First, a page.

the U.S. State Department, FLEX brings
top-achieving high school students from
former Soviet Union countries to the United
States to learn about democracy and the
American way of life.
The ultimate goal is to develop
the future leaders of these countries.
Of the 50,000 students that apply for
FLEX each year, less than 1,000 are accepted.
After almost seven months
in Three Rivers, Madina and Shahlo may
on outside appearance seem to be typical
American teenagers with a bit of an accent.
But their culture, customs, and traditions
are far from the way of life to which
we are accustomed.
Although they wear jeans
and Nikes in their home country, the difference
between men’s and women’s
roles more closely mimics America 100
years ago. Tajikistan is the poorest of
the former Soviet Union countries with
60 percent of the population living below
the poverty level.
When Madina returns home
in June, she will prepare to attend college
in Tajikistan’s capital city. Shahlo,
who has longed to be a doctor as long
as she can remember, currently faces a
more traditional destiny.
Tajik girls, who remain under
their parents control until they wed,
are expected to marry and start a family
at 18. Shahlo turns 18 this month.
Shahlo hopes to convince
her parents, who are highly educated,
that she has learned a better way from
her time in America. She dreams to attend
medical school and someday open a hospital
in her country, which lacks adequate medical
care for its citizens.
For those who have struggled
to learn a second language, Shahlo speaks
Tajik, Russian, Turkish, Uzbek, English,
and Persian. She can also understand several
Both girls volunteered as
interpreters for the World Ag Expo, assisting
visitors from other countries in learning
about and purchasing American farm equipment
The Tajik girls have a wonderful
sense of humor. Shahlo attended the Tulare
County Fair’s livestock auction.
When a prize cow sold for $10,000, she
commented, “If I knew they were
worth that much I would have brought one
This past winter, Tajikistan
faced its most severe winter in the known
history of the country. The country, already
lacking in sufficient electricity found
itself in trouble.
Normally, most homes are
provided only six hours of electricity
per day. But this winter there was less,
and in some villages, electricity was
In just a few weeks, more than 200 newborn
babies died because of insufficient power
for hospitals. After a plea for help to
the United Nations, the United States
— which provides annual aid to Tajikistan
— added $2 million in assistance
in the form of blankets, fuel, and other
Some of the firsts Madina
and Shahlo have experienced in America
include seeing the ocean (Tajikistan is
a landlocked country), watching a movie
in a theater, McDonalds and Taco Bell,
sandwiches, and microwave ovens. They
laughed the first time they saw a frozen
In Tajikistan, most foods
are prepared from scratch with fresh ingredients.
Shahlo, who does most of the cooking for
her family back home, had never used a
When Shahlo volunteered at
the Three Rivers Christmas Caroling event,
she was handed a shovel to begin digging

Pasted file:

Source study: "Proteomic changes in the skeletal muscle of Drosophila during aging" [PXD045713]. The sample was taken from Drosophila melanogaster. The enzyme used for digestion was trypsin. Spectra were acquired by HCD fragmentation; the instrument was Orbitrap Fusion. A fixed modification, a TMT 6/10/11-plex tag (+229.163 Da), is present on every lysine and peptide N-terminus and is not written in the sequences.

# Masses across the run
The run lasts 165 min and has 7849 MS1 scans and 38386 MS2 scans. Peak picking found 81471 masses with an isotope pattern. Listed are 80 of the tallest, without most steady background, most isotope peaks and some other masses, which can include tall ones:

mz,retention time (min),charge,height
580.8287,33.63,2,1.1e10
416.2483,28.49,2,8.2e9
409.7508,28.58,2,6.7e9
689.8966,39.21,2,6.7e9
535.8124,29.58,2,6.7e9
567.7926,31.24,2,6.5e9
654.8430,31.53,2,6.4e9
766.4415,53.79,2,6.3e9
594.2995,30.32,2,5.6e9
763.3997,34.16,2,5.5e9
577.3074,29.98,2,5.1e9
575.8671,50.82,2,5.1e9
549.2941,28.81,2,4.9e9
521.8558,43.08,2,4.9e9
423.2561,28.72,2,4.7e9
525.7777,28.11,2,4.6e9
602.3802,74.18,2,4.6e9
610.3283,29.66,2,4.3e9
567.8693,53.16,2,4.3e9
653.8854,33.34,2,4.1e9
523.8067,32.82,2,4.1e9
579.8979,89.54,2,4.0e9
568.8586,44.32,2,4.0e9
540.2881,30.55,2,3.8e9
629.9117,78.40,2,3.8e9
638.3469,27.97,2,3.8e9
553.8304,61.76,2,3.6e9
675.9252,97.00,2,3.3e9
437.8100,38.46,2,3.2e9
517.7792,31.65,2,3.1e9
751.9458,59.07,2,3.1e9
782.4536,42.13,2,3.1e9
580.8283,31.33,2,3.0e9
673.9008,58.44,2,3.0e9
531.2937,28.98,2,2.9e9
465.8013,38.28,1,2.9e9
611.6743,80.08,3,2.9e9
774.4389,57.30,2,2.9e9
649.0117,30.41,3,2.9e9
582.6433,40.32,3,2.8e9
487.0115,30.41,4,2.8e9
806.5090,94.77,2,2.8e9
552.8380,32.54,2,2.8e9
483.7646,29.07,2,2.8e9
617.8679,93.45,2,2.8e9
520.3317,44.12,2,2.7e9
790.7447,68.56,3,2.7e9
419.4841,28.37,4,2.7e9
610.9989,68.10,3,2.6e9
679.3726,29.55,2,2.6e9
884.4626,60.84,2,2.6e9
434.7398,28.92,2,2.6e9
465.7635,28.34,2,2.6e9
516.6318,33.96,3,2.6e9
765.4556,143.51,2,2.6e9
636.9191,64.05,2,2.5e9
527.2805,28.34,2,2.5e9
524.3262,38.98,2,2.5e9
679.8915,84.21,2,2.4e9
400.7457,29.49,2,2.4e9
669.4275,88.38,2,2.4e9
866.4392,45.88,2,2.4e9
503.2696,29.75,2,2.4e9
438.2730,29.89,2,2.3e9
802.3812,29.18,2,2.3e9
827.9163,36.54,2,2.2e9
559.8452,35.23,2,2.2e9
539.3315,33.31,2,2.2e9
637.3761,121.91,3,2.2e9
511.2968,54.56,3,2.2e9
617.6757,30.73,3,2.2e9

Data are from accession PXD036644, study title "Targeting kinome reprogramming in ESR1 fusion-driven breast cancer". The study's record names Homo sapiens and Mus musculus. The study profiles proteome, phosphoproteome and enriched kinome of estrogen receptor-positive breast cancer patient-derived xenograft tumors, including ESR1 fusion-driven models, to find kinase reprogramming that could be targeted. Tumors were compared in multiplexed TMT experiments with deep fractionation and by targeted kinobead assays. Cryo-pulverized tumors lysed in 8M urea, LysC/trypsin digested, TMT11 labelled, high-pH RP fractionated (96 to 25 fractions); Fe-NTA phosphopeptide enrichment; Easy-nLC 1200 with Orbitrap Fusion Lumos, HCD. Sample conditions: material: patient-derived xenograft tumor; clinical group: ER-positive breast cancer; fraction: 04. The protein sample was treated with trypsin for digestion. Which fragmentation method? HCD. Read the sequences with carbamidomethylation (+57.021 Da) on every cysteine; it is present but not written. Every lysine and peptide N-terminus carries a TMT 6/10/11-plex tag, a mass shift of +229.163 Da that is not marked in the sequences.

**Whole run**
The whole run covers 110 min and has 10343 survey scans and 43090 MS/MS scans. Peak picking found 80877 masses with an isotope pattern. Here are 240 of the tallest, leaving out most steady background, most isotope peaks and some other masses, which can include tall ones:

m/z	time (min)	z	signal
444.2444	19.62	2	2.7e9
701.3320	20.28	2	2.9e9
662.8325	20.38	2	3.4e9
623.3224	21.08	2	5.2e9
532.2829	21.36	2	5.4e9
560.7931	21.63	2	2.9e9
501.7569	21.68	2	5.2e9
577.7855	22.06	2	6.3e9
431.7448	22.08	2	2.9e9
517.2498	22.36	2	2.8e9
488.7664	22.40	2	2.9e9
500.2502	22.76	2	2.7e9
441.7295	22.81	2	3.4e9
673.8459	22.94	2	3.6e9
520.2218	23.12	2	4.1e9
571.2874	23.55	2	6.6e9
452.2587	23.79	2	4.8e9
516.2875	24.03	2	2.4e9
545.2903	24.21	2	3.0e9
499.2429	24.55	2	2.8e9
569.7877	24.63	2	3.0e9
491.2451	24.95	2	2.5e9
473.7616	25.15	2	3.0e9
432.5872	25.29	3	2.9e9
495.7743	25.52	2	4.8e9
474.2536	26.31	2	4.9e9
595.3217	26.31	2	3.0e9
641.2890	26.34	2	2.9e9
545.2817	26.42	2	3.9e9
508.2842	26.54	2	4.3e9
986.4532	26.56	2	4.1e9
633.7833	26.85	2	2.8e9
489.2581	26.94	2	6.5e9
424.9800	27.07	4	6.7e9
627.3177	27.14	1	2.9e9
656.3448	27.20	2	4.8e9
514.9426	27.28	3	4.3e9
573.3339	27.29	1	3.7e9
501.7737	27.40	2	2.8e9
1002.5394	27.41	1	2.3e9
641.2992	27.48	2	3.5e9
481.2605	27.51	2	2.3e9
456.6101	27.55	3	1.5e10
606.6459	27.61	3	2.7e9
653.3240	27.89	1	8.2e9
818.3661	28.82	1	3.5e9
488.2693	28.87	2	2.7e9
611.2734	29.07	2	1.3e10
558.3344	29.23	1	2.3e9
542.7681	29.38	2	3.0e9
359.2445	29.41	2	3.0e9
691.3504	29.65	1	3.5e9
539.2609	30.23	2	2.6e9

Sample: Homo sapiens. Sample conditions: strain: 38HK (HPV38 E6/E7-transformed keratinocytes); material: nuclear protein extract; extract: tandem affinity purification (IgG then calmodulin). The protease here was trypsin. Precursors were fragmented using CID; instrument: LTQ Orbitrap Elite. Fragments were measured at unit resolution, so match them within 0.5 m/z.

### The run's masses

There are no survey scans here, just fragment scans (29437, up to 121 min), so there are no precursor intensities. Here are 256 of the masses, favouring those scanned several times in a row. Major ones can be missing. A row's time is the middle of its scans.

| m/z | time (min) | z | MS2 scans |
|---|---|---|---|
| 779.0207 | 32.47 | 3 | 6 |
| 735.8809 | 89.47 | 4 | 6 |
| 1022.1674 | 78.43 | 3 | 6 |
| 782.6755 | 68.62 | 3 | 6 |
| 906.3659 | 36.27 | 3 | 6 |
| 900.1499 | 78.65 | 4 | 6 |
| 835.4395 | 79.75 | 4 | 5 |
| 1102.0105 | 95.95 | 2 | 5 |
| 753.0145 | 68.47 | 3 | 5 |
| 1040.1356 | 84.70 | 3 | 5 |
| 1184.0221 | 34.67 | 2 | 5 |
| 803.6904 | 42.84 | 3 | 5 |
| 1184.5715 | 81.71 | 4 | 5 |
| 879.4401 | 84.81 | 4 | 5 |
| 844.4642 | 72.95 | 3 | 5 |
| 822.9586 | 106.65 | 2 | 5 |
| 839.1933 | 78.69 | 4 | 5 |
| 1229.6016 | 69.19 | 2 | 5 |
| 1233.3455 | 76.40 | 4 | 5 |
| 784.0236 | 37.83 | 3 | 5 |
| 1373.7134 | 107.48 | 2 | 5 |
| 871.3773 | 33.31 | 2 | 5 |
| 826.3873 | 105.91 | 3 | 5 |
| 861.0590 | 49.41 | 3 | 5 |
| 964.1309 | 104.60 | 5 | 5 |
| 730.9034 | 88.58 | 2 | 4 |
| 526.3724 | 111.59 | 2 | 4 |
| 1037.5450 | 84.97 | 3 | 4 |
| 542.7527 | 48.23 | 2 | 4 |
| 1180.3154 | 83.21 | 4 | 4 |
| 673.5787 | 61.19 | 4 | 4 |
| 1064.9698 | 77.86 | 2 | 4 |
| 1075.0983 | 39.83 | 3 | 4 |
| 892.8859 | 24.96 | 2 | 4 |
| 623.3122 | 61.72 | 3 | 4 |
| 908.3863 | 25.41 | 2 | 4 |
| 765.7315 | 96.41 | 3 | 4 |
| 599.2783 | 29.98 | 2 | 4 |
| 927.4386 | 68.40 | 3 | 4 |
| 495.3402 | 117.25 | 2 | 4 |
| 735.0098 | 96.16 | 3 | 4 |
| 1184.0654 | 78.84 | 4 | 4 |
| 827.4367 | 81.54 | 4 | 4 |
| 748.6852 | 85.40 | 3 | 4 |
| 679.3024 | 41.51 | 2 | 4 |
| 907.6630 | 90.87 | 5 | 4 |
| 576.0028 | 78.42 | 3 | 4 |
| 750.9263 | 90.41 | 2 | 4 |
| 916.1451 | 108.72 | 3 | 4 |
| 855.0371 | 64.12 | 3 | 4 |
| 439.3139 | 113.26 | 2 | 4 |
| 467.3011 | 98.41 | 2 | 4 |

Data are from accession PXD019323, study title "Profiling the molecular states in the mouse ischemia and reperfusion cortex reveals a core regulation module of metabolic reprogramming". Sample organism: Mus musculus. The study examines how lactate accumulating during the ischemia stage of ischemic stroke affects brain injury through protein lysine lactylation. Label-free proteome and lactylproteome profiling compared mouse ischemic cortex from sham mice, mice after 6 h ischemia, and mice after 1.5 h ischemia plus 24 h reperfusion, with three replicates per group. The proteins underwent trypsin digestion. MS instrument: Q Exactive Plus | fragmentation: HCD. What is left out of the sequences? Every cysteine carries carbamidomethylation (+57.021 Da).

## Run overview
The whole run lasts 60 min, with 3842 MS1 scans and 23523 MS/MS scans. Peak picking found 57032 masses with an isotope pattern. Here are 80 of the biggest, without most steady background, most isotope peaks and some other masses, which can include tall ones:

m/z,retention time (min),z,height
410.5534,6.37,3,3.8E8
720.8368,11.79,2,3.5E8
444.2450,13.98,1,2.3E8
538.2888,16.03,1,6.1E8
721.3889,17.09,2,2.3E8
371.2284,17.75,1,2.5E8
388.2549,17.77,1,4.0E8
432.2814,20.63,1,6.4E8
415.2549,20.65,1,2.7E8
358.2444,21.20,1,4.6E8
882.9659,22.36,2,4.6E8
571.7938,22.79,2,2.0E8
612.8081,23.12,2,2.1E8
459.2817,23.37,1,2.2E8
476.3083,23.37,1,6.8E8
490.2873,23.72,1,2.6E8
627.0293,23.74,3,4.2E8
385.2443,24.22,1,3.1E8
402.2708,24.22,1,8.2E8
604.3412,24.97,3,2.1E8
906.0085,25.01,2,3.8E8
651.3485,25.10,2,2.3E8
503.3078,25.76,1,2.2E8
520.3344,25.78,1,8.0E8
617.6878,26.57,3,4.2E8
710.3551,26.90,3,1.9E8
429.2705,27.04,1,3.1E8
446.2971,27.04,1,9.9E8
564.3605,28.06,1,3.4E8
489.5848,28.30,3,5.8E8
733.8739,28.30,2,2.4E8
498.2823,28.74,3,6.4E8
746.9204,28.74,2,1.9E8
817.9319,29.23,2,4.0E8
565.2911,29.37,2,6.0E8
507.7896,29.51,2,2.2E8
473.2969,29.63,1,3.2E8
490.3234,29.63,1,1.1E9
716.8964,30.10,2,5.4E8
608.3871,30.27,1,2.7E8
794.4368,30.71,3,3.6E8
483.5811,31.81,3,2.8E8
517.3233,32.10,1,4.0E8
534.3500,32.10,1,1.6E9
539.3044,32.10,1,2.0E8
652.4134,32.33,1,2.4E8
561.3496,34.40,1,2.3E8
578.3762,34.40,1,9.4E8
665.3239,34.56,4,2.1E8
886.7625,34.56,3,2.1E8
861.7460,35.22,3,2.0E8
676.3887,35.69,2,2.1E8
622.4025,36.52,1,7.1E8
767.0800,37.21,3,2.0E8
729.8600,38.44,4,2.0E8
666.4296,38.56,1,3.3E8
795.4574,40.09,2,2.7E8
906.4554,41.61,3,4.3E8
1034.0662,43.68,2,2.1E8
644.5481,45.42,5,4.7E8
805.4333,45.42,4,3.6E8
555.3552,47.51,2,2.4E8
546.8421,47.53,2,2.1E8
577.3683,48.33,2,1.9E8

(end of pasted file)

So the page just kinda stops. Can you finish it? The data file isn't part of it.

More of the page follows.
the fire pit. Keeping with the separation
of male and female roles in her country,
though she had seen a shovel used by her
father and brother, she had never held
one in her hands.
Shahlo and Madina live in
the country’s second largest city.
Although it is a small country, it takes
12 hours to drive from their city to the
capital. Shahlo explains that the trip
through the mountains makes the road to
Giant Forest seem like a superhighway.
Shahlo lives with her Three
Rivers host parents, Mark and Kristi Tilchen,
and Madina resides with her hosts, Lee
and Heidi Crouch and their daughter Hillary.
Seeing Madina and Hillary together, one
might assume the two have been lifelong
The Crouches and Tilchens
say that for the best experience these
students must be accepted into the home
as a member of the family. The FLEX program
requires volunteer activities and community
service, and Shahlo and Madina have done
their fair share.
Combined they have volunteered
more than 200 hours to organizations like
the Sequoia Natural History Association,
the Sequoia Foothills Chamber of Commerce,
U.S. Army Corps of Engineers at Lake Kaweah,
National Park Service, and the Fresno
In January, Shahlo, who led
her sponsoring organization’s (World
Link) 80 students in volunteer hours,
was selected to attend a conference at
Orlando’s Disney World Resort. The
“Better Understanding for a Better
World” conference brought foreign
exchange students from 21 countries together
to learn how they can make this small
planet on which we reside a better and
more peaceful place.
Shahlo’s favorite place
so far is Manhattan. She describes the
huge buildings, crowds, and traffic as
beautiful with the same passion we might
describe a magnificent sunset.
Her second favorite spot
is Las Vegas. Disneyland, a place she
has dreamed of seeing since she was a
young girl, is also high on her list of
Madina, more of a nature lover, had the
opportunity to join the Crouches on a
Spring Break trip to Kauai, where she
snorkeled with sharks and sea turtles
and hiked in Waimea Canyon (Hawaii’s
“Grand Canyon”). Last fall,
upon seeing her first Three Rivers tarantula,
Madina gently picked it up and held it
to her face.
Heidi, Kristi, Lee, and Mark all say they
have gained a stronger appreciation for
the things we often take for granted by
having had the privilege to be born in
Hosting FLEX students is
a lot of work, but if you ask Shahlo or
Madina’s host parents, they will
tell you this has been one of the greatest
experiences of their lives.
World Link is currently seeking
hosts for the next school year. Contact
Mark or Heidi at the number below if you
would like more information.
Madina and Shahlo enjoy speaking to Americans
about their country. Some of you have